col=pal[1],line=0.3,las=2)
lines(gdp$France~gdp$Year,col=pal[2],lwd=2)

mtext(side=4,at=gdp$France[length(gdp$France)],text="France",
col=pal[2],line=0.3,las=2)

lines(gdp$Germany~gdp$Year,col=pal[3],lwd=2)

mtext(side=4,at=gdp$Germany[length(gdp$Germany)],text="Germany",
col=pal[3],line=0.3,las=2)

lines(gdp$Britain~gdp$Year,col=pal[4],lwd=2)

mtext(side=4,at=gdp$Britain[length(gdp$Britain)],text="Britain",
col=pal[4],line=0.3,las=2)

lines(gdp$USA~gdp$Year,col=pal[5],lwd=2)

mtext(side=4,at=gdp$USA[length(gdp$USA)]-2,
text="USA",col=pal[5],line=0.3,las=2)

How it works...

We first read the gdp.txt data file using the read.table() function. Next we loaded the RColorBrewer color palette library and set our color palette pal to "Set1" (with five colors).

Before drawing the graph, we used the par() command to add extra space to the right margin, so that we have enough space for the labels. Depending on the size of the text labels you may have to experiment with this margin until you get it right. Finally, we set the box type (bty) to an L-shape ("l") so that there is no line on the right margin. We can also set it to "c" if we want to keep the top line.

We used the mtext() function to label each of the lines individually in the right margin. The first argument we passed to the function is the side where we want the label to be placed. Sides (margins) are numbered starting from 1 for the bottom side and going round in a clockwise direction so that 2 is left, 3 is top, and 4 is right.

The at argument was used to specify the Y co-ordinate of the label. This is a bit tricky because we have to make sure we place the label as close to the corresponding line as possible. So, here we have used the last value of each line. For example, gdp$France[length(gdp$France) picks the last value in the France vector by using its length as the index. Note that we had to adjust the value for USA by subtracting 2 from its last value so that it doesn't overlap the label for Canada.

We used the text argument to set the text of the labels as country names. We set the col argument to the appropriate element of the pal vector by using a number index. The line argument sets an offset in terms of margin lines, starting at 0 counting outwards. Finally, setting las to 2 rotates the labels to be perpendicular to the axis, instead of the default value of 1 which makes them parallel to the axis.

Sometimes, simply using the last value of a set of values may not work because the value may be missing. In that case we can use the second last value or visually choose a value that places the label closest to the line. Also, the size of the plot window and the proximity of the final values may cause overlapping of labels. So, we may need to iterate a few times before we get the placement right. We can write functions to automate this process but it is still good to visually inspect the outcome.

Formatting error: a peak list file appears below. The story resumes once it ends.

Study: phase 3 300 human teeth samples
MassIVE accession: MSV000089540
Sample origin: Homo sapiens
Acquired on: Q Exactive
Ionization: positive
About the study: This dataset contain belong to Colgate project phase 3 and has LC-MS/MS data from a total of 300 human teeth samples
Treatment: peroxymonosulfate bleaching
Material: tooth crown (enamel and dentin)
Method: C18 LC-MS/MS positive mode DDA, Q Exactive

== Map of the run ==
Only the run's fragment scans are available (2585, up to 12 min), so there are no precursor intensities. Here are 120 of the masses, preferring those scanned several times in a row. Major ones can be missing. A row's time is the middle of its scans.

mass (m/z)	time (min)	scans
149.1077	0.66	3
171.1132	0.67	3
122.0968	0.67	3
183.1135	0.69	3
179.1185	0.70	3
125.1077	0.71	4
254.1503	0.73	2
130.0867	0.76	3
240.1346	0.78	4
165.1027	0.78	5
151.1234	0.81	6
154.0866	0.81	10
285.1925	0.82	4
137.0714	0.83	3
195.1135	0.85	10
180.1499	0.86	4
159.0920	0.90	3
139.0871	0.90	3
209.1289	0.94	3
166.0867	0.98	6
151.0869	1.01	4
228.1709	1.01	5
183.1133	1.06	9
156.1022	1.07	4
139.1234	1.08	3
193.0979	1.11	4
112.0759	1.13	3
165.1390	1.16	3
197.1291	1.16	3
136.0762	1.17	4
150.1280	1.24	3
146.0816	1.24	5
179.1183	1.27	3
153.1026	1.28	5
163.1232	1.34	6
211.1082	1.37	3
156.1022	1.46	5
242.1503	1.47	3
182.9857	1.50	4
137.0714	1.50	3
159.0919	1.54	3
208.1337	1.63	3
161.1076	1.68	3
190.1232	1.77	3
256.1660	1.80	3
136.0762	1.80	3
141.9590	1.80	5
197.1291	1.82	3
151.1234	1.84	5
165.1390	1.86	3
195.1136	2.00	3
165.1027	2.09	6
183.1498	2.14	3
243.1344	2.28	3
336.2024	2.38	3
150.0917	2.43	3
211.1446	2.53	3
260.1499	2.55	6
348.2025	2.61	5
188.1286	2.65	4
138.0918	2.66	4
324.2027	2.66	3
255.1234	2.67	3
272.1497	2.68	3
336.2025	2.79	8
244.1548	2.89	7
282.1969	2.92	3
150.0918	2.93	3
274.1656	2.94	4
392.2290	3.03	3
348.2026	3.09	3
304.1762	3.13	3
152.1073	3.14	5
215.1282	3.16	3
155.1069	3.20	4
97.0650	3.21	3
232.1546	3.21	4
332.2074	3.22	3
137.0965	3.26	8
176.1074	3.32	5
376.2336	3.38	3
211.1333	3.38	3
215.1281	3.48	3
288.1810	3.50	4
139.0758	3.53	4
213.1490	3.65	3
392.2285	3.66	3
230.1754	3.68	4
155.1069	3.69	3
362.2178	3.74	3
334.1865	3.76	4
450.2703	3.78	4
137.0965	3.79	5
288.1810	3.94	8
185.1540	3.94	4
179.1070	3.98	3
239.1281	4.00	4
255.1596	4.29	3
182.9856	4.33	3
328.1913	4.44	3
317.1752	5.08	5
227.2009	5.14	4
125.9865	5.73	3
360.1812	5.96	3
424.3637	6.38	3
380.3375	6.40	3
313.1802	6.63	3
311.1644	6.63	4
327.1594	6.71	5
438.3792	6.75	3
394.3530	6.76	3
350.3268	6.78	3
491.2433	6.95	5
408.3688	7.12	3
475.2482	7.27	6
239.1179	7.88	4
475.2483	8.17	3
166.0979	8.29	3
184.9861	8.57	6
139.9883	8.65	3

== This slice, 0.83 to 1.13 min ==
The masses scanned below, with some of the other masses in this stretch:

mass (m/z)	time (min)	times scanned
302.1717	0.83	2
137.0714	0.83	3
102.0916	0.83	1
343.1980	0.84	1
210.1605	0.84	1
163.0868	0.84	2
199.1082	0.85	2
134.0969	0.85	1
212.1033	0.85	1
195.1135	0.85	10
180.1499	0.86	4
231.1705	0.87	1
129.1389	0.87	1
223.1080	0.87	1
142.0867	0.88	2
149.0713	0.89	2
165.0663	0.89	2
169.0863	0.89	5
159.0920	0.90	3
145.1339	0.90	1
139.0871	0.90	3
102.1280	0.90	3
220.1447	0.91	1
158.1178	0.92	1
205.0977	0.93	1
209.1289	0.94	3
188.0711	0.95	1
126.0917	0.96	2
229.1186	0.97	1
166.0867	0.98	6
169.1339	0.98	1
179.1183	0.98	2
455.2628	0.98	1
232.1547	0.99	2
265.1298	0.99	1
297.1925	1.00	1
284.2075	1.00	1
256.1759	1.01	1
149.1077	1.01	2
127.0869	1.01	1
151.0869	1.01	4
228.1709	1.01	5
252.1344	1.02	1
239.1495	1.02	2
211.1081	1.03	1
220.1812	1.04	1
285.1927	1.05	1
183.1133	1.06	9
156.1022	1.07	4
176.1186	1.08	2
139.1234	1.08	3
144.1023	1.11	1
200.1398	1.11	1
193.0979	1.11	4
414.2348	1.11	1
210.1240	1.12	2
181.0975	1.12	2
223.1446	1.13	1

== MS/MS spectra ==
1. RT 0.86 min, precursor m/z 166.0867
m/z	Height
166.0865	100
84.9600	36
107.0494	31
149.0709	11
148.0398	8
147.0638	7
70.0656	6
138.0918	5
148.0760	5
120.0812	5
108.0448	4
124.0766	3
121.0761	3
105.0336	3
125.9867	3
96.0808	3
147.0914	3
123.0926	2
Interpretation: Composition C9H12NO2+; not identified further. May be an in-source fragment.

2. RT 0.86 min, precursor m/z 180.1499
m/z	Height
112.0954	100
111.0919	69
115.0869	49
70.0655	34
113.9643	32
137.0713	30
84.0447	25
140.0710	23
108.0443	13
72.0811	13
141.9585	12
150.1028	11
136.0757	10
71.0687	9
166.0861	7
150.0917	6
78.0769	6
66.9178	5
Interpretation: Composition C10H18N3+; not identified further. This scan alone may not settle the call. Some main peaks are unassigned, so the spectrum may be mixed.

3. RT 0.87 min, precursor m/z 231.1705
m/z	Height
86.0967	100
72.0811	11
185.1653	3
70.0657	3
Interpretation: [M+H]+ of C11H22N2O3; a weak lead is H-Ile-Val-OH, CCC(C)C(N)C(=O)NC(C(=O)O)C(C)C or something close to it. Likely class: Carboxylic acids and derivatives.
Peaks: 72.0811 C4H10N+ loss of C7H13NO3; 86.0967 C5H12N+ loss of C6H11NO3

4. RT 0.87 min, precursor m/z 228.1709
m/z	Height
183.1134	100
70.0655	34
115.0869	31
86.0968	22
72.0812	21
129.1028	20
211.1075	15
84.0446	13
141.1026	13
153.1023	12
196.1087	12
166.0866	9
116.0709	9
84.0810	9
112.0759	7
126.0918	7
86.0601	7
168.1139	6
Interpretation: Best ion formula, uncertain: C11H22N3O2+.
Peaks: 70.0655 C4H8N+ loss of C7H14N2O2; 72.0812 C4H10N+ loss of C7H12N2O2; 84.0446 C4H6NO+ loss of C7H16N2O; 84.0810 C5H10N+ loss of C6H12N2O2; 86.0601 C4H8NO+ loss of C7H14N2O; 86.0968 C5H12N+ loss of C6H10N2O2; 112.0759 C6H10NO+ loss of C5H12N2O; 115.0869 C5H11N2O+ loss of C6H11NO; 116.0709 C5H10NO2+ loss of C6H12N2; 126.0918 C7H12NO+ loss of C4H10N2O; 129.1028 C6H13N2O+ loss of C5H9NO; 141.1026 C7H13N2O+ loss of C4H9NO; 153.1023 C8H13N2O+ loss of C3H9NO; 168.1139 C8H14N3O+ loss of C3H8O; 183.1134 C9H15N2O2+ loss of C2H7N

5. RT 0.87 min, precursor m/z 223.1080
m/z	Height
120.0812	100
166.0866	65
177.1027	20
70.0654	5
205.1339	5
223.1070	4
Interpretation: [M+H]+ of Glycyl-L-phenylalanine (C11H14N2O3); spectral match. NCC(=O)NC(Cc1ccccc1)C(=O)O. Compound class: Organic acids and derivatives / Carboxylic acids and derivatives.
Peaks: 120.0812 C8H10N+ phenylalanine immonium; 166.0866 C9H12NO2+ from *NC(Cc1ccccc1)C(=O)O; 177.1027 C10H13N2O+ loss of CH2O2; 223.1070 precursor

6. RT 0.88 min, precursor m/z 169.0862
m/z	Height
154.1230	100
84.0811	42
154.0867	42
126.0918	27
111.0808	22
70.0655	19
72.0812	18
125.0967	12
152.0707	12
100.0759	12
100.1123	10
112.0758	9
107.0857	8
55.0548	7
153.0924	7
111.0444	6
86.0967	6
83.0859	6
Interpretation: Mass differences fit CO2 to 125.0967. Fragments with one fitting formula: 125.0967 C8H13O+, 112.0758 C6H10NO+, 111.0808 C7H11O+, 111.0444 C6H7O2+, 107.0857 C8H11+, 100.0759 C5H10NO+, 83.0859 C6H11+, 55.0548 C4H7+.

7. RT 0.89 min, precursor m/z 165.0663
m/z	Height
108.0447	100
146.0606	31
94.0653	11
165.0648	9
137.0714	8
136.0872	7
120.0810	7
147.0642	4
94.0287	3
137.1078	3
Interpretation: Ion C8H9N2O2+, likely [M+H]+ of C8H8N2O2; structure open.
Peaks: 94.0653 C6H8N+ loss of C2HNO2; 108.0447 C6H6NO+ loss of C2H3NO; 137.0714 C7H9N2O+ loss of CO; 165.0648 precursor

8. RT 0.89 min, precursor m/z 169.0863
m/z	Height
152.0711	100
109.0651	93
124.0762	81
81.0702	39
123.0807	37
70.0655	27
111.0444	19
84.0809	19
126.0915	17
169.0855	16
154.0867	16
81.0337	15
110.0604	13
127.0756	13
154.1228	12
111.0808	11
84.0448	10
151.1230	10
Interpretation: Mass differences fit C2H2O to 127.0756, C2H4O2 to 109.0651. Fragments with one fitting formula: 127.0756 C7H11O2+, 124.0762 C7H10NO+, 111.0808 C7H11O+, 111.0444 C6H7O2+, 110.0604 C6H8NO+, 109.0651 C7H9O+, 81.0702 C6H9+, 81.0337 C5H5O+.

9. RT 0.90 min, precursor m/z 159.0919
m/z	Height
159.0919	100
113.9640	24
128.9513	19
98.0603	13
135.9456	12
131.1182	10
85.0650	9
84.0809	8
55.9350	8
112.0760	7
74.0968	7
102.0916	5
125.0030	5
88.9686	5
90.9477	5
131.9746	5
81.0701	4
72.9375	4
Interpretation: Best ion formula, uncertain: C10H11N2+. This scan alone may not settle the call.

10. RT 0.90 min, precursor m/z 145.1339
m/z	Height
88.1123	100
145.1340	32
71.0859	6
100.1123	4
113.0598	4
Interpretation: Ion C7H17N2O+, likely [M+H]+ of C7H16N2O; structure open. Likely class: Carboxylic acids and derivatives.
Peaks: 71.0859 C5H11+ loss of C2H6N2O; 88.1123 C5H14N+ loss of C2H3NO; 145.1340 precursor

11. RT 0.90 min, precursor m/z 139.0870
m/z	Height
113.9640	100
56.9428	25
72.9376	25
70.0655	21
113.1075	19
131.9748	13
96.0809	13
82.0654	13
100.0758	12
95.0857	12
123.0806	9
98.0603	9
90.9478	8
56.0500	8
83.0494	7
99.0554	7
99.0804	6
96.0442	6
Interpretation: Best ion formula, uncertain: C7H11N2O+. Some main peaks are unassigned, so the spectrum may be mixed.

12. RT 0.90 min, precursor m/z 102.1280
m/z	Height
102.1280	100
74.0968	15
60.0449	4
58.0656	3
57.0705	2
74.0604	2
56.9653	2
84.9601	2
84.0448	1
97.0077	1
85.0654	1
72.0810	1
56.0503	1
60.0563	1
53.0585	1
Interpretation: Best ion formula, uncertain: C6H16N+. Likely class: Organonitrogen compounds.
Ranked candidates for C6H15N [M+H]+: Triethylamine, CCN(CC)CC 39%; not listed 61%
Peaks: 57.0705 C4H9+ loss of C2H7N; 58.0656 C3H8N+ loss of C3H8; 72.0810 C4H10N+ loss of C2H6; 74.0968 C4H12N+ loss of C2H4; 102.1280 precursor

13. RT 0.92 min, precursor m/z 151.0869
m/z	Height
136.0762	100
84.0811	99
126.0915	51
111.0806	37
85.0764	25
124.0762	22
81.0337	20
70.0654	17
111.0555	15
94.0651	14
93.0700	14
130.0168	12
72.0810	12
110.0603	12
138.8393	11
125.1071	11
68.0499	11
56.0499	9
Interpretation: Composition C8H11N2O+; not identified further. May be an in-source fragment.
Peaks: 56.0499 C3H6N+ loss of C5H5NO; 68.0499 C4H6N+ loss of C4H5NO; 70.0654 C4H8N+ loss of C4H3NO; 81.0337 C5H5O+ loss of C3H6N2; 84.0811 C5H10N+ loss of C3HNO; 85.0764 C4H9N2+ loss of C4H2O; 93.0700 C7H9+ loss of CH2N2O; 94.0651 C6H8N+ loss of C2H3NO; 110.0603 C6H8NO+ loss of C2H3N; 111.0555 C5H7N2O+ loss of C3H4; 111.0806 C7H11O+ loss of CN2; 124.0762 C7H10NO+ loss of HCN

R Graph Cookbook Detailed hands-on recipes for creating the most useful types of graphs in R – starting from the simplest versions to more advanced applications
Published: January 2011
eBook Price: $29.99
Book Price: $49.99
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Select your format and quantity:
        Read more about this book      

(For more resources on R, see here.)

Adding horizontal and vertical grid lines

In this recipe we will learn how to add and customize grid lines to graphs.

Getting ready

We will use the base graphics for this recipe, so all you need to do is run the recipe at the R prompt. It is good practice to save your code as a script to use again later.

How to do it...

Let's use the city rainfall example again to see how we can add grid lines to that graph:

rain<-read.csv("cityrain.csv")
plot(rain$Tokyo,type="b",lwd=2,
xaxt="n",ylim=c(0,300),col="black",
xlab="Month",ylab="Rainfall (mm)",
main="Monthly Rainfall in Tokyo")
axis(1,at=1:length(rain$Month),labels=rain$Month)

grid()

How it works...

It's as simple as that! Adding a simple default grid just needs calling the grid() function without passing any arguments. grid() automatically computes the number of cells in the grid and aligns with the tick marks on the default axes. It uses the abline() function (which we will see again in the next recipe) to draw the grid lines.

There's more...

We can specify the location of the grid lines using the nx and ny arguments, corresponding to vertical and horizontal grid lines respectively. By default, these two arguments are set to NULL, which results in the default grid lines in both X and Y directions. If we do not wish to draw grid lines in a particular direction, we can set nx or ny to NA. If nx is set to NA, no vertical grid lines are drawn and if ny is set to NA, no horizontal grid lines are drawn.

The default grid lines are very thin and light colored, they can barely be seen. We can customize the styling of the grid lines using the lwd, lty, and col arguments.

grid(nx=NA, ny=8,
lwd=1,lty=2,col="blue")

Adding marker lines at specific X and Y values

Sometimes we may only want to draw one or a few lines to indicate specific cut-off or threshold values. In this recipe, we will learn how to do that using the abline() function.

Getting ready

We will use the base graphics library for this recipe, so all you need to do is run the recipe at the R prompt. It is good practice to save your code as a script to use again later.

How to do it...

Let's draw a vertical line at the month of September in the rainfall graph for Tokyo:

rain <- read.csv("cityrain.csv")
plot(rain$Tokyo,type="b",lwd=2,
xaxt="n",ylim=c(0,300),col="black",
xlab="Month",ylab="Rainfall (mm)",
main="Monthly Rainfall in Tokyo")
axis(1,at=1:length(rain$Month),labels=rain$Month)

abline(v=9)

How it works...

To draw marker lines with abline() at specific X or Y locations, we have to set the v (as in vertical) or h (as in horizontal) arguments respectively. In the example, we set v=9 (the index of the month September in the Month vector).